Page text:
Fishers say the money on offer from the government to help some of them adopt more dolphin-friendly methods falls well short and will put some out of business.
The government estimated the cost to the sector of new bans on set nets around much of the South Island and the West Coast of the North Island was between $30 and $70 million.
A deal was on the table but the government was refusing to reveal how much money was on offer.
New Plymouth's Egmont Seafoods sells fish on behalf of set-netting boats, which mostly ends up in local fish and chip shops.
Its head, Keith Mawson, wouldn't say how much his fishers were getting from the government, but said it only equated to about a year's worth of income and went nowhere near meeting the cost of moving to the more dolphin-friendly long lines.
"These guys are carrying debt so it might give them an opportunity to clear some debt and if they're going to exit the industry, I suppose they'll end up on the dole queue like a whole lot of other people," Mawson said.
Two of the set netters that supplied him with fish may have to sell their boats and look for a different line of work due to the changes.
"Each time we go through a review process, we get pushed further out to sea. Even though we've had observers on vessels for the last eight years, we've got cameras on vessels now, there's been no observations of Māui dolphins, but we're being pushed further and further and further off the coast," one said.
Mawson said while the money might cover the cost of replacing set nets with long lines, that wasn't the whole picture.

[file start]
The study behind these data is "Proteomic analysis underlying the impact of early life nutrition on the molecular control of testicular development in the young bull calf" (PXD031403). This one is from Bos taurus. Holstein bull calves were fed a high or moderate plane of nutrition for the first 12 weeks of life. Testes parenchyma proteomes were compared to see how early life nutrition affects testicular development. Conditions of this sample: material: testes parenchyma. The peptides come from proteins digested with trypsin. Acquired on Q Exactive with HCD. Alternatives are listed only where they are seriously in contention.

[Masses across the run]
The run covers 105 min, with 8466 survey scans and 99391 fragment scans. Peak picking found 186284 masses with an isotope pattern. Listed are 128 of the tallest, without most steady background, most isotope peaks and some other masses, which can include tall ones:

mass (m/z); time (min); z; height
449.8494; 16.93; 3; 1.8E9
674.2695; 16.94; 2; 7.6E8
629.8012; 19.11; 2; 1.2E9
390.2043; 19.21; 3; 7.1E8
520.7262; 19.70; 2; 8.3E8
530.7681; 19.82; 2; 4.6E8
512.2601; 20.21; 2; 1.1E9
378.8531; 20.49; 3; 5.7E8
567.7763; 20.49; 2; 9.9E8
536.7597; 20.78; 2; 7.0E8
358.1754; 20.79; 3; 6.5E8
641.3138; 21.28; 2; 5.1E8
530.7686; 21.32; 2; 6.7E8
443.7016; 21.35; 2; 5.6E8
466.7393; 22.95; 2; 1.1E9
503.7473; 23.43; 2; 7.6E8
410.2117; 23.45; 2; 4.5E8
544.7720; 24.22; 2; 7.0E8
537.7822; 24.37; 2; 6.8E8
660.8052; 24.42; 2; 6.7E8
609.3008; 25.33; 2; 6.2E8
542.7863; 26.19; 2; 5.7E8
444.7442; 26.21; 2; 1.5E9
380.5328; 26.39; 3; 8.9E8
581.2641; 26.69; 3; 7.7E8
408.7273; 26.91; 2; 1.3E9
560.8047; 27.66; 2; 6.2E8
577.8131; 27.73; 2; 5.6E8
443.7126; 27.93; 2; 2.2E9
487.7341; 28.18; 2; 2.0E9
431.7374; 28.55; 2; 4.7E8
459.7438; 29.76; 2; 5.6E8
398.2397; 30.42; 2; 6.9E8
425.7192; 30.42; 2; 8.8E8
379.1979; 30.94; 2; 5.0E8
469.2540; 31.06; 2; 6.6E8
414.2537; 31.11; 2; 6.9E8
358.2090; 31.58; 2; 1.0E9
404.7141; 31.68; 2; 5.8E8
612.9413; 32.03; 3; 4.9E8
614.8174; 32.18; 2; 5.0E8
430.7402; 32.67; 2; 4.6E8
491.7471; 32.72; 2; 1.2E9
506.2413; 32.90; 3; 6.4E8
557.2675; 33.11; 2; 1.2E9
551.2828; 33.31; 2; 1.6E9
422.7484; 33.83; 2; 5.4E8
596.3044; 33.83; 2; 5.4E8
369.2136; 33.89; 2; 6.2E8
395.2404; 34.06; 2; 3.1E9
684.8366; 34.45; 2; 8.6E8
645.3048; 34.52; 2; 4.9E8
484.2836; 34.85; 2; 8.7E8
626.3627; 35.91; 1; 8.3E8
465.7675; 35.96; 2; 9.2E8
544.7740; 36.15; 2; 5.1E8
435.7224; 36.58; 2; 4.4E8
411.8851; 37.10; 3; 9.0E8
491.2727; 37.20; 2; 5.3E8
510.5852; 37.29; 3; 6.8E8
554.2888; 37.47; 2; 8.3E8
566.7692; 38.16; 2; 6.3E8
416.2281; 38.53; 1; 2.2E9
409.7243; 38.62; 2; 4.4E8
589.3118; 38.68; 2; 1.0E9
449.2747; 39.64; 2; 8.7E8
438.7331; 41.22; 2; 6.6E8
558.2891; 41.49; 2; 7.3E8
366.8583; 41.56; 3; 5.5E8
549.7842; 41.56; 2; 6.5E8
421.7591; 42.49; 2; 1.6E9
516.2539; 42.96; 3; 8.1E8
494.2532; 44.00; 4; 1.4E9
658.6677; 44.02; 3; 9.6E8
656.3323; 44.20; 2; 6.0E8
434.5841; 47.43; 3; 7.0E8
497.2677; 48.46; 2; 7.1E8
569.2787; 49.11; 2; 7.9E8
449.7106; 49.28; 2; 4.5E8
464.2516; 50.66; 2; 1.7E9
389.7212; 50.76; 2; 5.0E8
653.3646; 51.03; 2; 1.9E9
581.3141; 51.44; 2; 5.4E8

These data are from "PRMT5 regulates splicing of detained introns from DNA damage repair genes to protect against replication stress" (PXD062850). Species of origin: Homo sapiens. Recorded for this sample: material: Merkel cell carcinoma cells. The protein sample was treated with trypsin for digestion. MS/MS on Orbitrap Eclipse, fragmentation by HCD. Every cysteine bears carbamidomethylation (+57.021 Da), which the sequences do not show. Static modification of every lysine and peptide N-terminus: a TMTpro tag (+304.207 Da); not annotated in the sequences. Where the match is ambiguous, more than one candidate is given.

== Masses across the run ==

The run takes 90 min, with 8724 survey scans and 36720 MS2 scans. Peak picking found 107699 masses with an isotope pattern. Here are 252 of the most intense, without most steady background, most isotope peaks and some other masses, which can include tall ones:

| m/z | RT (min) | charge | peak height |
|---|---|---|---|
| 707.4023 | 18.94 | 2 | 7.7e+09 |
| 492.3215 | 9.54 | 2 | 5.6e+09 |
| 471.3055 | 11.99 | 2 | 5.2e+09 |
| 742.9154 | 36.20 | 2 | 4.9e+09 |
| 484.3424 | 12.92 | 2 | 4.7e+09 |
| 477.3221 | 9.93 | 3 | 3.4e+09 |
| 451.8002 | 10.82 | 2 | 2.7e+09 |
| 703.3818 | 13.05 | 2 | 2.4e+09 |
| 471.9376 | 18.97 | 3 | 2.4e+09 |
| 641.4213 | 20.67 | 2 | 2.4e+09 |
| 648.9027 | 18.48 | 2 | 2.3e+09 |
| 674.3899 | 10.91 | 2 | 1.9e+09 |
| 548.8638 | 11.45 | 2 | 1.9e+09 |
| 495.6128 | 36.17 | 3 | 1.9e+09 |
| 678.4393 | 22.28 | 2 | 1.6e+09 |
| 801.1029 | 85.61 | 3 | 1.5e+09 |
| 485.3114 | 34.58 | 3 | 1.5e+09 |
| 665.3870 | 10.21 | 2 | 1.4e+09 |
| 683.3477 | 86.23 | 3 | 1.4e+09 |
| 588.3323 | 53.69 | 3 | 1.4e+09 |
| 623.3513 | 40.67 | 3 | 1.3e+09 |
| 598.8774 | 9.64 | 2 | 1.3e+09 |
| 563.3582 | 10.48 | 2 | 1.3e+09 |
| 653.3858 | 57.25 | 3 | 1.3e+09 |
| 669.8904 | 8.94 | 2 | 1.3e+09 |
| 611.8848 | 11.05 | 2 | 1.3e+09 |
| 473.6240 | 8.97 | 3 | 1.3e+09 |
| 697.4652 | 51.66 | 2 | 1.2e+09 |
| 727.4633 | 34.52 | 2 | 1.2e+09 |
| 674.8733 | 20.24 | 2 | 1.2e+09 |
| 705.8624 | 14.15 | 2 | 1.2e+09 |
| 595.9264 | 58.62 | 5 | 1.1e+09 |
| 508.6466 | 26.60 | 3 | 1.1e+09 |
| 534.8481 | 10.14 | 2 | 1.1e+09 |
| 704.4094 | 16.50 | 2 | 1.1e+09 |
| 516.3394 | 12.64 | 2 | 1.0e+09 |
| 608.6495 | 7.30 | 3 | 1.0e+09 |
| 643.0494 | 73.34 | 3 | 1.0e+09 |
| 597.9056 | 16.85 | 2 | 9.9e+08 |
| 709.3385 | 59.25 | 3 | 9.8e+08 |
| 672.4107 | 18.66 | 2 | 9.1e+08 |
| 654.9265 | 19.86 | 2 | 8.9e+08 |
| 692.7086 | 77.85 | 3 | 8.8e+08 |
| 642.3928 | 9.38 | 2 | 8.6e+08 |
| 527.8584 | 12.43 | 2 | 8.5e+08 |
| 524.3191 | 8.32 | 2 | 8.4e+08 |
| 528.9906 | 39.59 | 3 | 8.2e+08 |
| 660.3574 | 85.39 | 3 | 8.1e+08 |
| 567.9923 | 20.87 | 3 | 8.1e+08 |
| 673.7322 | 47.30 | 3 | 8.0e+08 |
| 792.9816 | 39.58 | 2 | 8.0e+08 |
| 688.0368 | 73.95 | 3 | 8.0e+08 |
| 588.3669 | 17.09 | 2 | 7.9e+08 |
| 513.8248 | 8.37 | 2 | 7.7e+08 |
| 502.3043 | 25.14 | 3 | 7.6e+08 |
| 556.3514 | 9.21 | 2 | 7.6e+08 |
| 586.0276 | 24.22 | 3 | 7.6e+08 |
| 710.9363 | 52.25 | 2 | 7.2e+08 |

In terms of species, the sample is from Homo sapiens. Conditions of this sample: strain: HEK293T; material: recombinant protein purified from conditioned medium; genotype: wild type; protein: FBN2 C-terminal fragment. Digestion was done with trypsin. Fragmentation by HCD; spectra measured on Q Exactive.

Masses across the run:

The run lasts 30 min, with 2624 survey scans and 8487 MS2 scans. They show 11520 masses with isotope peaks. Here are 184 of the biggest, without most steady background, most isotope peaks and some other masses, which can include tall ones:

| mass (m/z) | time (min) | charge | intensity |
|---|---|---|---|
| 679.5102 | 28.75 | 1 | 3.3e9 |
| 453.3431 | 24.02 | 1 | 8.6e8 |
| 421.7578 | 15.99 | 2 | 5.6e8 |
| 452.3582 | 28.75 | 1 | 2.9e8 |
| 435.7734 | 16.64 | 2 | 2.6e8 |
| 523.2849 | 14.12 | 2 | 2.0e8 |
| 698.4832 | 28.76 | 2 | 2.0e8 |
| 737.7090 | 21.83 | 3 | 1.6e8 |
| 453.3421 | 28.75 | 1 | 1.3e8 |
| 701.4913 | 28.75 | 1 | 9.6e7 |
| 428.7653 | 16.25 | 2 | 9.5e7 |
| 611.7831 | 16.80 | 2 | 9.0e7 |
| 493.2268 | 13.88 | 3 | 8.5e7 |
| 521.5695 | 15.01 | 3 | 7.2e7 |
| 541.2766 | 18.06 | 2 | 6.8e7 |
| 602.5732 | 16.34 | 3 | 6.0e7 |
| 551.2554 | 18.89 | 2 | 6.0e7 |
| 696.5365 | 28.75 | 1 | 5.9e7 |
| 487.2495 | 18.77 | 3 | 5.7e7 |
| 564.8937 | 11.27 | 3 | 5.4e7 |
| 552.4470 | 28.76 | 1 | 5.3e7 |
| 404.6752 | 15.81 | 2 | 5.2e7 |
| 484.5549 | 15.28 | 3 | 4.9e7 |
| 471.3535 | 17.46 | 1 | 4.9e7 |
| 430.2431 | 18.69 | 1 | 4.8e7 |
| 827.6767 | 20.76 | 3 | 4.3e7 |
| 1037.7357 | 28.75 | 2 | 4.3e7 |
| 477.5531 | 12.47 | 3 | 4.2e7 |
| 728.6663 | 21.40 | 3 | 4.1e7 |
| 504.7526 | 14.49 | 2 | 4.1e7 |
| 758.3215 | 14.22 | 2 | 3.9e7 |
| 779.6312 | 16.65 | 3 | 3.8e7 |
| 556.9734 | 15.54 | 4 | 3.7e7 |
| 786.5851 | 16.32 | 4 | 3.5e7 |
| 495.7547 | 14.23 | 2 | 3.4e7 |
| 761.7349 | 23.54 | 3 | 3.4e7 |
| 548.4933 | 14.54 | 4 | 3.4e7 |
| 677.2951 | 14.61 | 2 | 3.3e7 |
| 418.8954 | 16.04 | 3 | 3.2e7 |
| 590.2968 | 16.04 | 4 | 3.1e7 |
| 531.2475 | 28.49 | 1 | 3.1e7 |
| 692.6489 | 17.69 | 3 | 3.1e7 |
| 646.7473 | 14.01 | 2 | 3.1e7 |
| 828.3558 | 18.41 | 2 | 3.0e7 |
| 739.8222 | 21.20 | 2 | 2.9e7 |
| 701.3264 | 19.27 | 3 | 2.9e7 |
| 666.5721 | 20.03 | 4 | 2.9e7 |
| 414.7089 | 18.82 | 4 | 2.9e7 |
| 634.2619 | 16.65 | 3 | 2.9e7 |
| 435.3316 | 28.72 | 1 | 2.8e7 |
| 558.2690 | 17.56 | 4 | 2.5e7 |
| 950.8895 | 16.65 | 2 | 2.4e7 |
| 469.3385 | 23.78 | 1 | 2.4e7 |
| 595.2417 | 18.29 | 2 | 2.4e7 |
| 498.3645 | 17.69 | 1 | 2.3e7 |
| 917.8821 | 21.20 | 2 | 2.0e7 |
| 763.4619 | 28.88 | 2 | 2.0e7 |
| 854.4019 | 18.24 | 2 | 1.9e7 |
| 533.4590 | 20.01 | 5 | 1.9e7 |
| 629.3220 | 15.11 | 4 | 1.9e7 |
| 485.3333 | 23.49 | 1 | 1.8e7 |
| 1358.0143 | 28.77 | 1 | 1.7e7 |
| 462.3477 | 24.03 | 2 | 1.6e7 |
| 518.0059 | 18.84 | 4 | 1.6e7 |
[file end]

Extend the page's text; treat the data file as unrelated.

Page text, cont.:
The extra effort and money needed to catch fish on a long line required fishers to target higher value species such as snapper.
The money on offer came nowhere near the amount needed to purchase quota for these fish, he said.
"That's probably the disappointing part. We've been discussing this with Fisheries New Zealand or MPI for the last four or five years about transitioning, we've been trying to get them to remove observers off the boats which have cost in excess of a million dollars and utilise that money to help these guys transition."
Another fisher, who asked not to be identified, said he did not qualify at all for a payment because his operation was too big.
He estimated he would lose over $400,000 in revenue as a result of the measures which prevented one of his boats from using its set nets.
"If they take land off you, they have got to give you money. If they decide to change the rules around firearms, they give you money. There was a situation a few years ago where cows got taken off farmers because of that disease that was floating around. Farmers were given money... Is that equitable? I don't think it's equitable at all."
This fisher said set nets were a less expensive way for new players to get in to fishing, but that was being taken away.
"Fishing's an industry under siege really... the media seem to have a go at big business and fishing. But that's not the whole industry, there's an awful lot of small players like us and coastal communities. The fishing industry is not all big corporates like Talley's and Sanfords and Sealord."
In announcing the new protections, the minister for fisheries, Stuart Nash, said the money on offer to 25 of the most hard-hit fishers was fair.